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Sext this to your kids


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Me (driving): “Penis! Vagina! Intercourse!”

Mr. Five: “Daa-aaad!”

These were the vocabulary drill words with which our young Mr. Five, buckled tightly in his booster seat in the middle position of the backseat (it’s safest there!), began his degree in sex education. I believe if we began to teach reproductive technology and terminology from the earliest age, we’d never need to have “The Talk” — which, as you might remember, is usually scheduled a little too late in the lives of most children.

As kids, we had already assumed ourselves expert in carnal knowledge by the time many parents chose to have that emotional chat. After all, our friends at school knew everything and our parents nothing. What we didn’t learn from schoolmates, we gleaned from the lyrics of popular music.

When (or if) parents did finally sit down to have that serious discussion regarding bees and birds — or gingerly handed over the “special book” — it was too late for many kids. Many girls were already shocked by menstruation or pregnancy, boys by nocturnal emissions and many parents by unexpected grandparenthood and, by extension, Parenthood: The Sequel. Postponing a child’s sexual and moral education until they are teens demonstrates foolish and risky parenting.

There’s ever-increasing pressure on kids to have sex early and more often. Modern media portrays sex for teens as far too positive an experience in such small-screen masterpieces as MTV’s Teen Mom, which chronicles 16-year-old pregnancy and motherhood. New technology, social media and the now-famous “sext­ing” (sending sexually explicit messages or photos, primarily between wireless phones) are all the rage as early as sixth grade. I decided we’d teach all the words and details of sex in our family well before it’s necessary.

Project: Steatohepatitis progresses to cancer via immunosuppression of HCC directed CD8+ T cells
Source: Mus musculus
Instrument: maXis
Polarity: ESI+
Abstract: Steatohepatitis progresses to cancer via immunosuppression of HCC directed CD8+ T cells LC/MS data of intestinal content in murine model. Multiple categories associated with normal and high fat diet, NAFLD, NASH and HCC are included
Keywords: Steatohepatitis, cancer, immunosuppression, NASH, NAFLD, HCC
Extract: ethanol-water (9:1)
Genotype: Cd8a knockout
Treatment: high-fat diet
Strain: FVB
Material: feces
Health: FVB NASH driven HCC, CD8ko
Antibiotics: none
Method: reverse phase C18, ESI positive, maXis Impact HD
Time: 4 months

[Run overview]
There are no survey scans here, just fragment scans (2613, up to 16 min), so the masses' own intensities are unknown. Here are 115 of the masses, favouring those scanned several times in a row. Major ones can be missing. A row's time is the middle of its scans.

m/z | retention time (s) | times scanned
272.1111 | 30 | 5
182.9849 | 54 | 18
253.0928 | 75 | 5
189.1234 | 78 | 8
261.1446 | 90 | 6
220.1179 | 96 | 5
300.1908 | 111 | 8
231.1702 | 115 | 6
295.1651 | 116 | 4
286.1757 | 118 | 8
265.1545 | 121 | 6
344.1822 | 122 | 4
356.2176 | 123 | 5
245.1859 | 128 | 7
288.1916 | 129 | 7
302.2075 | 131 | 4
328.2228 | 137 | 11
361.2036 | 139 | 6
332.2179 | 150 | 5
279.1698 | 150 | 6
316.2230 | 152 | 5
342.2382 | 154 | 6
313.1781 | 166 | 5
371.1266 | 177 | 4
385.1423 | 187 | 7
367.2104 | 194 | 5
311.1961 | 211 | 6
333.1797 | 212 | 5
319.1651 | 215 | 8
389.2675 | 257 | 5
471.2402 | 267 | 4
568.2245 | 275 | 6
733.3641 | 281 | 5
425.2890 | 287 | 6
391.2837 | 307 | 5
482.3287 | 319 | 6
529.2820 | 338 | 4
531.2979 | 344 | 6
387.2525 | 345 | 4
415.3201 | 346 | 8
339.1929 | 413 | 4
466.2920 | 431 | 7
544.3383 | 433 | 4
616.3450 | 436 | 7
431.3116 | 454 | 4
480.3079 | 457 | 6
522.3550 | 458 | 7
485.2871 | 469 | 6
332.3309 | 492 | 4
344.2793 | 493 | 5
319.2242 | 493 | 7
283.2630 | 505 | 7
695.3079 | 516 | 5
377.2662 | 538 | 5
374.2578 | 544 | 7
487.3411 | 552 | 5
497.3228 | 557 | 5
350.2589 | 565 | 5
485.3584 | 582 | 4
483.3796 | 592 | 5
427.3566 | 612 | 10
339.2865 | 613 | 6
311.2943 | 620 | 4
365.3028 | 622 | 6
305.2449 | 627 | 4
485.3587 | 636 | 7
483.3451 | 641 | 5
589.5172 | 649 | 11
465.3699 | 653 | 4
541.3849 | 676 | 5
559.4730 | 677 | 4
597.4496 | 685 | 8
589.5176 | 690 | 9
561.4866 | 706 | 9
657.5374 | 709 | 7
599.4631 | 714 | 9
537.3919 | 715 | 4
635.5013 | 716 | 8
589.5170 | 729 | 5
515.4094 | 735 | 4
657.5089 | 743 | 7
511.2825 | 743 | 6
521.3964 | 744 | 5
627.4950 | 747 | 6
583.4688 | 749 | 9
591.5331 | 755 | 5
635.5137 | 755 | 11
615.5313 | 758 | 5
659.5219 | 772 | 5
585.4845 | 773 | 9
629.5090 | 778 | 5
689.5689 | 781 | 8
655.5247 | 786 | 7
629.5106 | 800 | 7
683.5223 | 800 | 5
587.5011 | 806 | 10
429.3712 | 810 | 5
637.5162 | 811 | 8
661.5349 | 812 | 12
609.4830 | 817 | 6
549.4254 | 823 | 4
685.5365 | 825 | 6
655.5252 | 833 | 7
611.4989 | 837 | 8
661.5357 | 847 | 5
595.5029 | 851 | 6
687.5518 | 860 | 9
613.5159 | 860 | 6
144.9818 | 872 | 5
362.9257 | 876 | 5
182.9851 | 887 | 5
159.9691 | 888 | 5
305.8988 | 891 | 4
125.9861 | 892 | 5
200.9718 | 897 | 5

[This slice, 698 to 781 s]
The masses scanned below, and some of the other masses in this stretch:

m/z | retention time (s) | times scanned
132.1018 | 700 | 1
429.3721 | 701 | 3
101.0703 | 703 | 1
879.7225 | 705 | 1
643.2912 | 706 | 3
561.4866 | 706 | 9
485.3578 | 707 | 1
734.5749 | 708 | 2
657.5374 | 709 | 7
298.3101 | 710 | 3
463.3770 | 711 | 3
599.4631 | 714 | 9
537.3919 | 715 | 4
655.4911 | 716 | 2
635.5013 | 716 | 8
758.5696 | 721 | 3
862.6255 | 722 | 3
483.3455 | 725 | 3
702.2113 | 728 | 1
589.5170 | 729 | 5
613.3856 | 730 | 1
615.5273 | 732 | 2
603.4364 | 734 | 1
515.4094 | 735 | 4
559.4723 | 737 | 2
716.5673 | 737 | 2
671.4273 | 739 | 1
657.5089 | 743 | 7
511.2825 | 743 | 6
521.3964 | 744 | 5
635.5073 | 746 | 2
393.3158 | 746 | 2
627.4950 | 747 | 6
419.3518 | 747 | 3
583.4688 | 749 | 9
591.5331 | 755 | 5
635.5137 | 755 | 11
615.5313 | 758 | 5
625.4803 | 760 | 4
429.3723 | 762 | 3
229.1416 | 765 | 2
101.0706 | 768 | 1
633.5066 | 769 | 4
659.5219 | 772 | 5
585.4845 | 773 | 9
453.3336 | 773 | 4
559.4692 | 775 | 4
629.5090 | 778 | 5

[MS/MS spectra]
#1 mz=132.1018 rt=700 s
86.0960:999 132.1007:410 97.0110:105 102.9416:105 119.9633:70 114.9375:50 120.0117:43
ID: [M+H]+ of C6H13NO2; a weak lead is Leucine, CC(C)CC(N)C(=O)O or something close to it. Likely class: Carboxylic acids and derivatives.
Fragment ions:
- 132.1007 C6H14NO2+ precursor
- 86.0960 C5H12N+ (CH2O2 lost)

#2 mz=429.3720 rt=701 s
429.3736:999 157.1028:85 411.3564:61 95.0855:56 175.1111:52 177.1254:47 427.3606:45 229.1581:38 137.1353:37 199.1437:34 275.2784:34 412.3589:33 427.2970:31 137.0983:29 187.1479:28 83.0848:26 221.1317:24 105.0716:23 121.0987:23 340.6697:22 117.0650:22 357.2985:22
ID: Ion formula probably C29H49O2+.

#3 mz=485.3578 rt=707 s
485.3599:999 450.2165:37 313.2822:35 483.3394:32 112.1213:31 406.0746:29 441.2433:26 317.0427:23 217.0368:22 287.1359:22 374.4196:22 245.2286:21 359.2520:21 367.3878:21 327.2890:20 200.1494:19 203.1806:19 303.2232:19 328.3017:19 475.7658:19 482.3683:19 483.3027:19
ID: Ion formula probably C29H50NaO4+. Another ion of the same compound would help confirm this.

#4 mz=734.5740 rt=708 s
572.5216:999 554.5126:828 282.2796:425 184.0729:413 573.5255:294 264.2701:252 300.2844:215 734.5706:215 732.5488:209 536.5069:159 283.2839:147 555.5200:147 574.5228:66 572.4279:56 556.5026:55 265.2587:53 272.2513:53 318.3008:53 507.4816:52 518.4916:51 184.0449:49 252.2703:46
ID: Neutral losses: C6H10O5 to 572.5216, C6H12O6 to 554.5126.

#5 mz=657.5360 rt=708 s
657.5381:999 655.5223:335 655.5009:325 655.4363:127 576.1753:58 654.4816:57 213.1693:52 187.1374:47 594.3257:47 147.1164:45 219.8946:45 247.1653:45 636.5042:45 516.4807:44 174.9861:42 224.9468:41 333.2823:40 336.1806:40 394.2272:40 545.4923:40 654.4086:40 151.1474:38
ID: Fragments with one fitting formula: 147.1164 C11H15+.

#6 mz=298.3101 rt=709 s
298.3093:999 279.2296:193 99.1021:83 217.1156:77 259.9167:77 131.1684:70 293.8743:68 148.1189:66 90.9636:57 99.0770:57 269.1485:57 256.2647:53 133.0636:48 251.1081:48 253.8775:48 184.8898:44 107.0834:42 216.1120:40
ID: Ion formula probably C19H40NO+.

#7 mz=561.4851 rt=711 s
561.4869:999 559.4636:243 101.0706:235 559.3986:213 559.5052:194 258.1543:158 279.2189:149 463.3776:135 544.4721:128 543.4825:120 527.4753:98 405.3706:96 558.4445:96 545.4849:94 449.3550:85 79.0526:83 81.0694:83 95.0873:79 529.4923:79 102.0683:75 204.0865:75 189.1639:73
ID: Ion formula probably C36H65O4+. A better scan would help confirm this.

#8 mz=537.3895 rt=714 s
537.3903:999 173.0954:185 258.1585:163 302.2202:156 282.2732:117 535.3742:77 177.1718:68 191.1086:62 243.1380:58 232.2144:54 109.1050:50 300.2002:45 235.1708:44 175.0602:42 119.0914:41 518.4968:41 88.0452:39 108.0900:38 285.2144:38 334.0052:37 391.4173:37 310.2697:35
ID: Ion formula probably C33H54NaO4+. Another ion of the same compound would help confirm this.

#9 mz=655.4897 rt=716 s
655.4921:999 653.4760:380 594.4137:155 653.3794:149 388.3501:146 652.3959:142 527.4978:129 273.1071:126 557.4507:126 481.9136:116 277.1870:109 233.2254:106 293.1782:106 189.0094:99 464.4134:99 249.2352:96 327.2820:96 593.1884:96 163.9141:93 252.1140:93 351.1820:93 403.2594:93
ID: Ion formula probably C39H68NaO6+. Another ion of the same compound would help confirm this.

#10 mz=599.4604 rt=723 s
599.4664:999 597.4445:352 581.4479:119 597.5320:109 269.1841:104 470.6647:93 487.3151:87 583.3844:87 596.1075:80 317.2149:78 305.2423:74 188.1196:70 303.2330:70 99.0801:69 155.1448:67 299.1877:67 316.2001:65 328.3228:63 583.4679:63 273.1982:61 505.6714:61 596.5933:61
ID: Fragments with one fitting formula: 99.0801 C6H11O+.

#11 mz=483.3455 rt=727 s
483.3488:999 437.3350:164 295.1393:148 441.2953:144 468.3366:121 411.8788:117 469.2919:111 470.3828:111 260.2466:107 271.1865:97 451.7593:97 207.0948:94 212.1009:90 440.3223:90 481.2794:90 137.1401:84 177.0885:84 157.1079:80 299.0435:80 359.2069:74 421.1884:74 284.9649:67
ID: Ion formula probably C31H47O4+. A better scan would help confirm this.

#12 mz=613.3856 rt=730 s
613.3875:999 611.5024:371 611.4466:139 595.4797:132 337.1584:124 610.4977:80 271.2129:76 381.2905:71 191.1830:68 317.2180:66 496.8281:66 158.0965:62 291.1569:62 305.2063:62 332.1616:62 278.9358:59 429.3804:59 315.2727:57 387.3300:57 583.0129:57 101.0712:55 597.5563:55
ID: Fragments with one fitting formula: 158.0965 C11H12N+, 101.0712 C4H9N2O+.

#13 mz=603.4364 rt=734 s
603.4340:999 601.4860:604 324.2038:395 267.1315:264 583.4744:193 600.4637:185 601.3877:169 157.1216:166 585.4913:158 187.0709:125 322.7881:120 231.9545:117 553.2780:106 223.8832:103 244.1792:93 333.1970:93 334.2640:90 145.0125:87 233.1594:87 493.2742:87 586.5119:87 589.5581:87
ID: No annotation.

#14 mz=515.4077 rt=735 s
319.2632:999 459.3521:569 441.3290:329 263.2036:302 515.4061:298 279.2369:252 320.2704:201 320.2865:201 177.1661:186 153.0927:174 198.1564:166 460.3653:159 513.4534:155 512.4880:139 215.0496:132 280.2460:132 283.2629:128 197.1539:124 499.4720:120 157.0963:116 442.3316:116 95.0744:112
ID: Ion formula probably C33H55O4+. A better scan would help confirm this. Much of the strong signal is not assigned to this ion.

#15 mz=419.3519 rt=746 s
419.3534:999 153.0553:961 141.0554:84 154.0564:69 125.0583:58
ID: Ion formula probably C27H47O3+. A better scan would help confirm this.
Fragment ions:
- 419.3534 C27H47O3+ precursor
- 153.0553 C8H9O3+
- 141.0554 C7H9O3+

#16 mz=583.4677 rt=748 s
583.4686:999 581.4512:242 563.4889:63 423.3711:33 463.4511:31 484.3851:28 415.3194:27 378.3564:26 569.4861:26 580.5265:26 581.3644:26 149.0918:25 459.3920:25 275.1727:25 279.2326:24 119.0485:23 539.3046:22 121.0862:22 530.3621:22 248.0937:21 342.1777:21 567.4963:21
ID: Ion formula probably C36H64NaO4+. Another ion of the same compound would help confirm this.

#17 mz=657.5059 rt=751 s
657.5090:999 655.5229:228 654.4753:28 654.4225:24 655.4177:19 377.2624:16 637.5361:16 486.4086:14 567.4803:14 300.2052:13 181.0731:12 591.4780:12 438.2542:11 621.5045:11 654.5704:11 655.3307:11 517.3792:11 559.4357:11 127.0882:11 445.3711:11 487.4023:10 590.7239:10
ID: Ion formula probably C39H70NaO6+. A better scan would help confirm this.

But I’m also grateful that sex education and HIV prevention is alive and well in the San Diego Unified School District. The Center for Disease Control and Prevention funds HIV- and STD-prevention education for the district in five-year blocks, isolating the funding from the massive budget cuts at the state level. The district strengthens the cooperative agreement to provide, via specially trained biology and science teachers, the sex education curriculum based on the California State Education Code standard.

And it appears to be working. According to the district’s 2009 Youth Risk Behavior Study (available at sandi.net), San Diego’s numbers not only show results indicating safer practices for students overall but consistently better figures compared to national results. Fewer students are having sex before age 13, those numbers show, and more sexually active students are using condoms. San Diego consistently shows more favorable results in sexual behavior that prevents HIV, STDs and unintended pregnancy. Condom use has a greater prominence in teen vernacular than ever.

But we still need to pay attention as parents. A recent uptick (and subsequent return to lower levels) in nationwide teen pregnancy in 2006 reminds us to be consistently and seriously involved in delivering sexual education and risk-behavior facts to our students.

Mr. Five is now Mr. Ten and is fluent in sexual lingo. That might at least help him interpret pop music. While our approach is not for everybody, we’re hoping it will help keep us at least one step ahead of him and his hormones.

Now if he could just learn long di­vision.

Paul M. Bowers is a full-time husband and parent who has been blogging about his family’s experiences in public school at ­sandiegounifiedparent.com since 2008.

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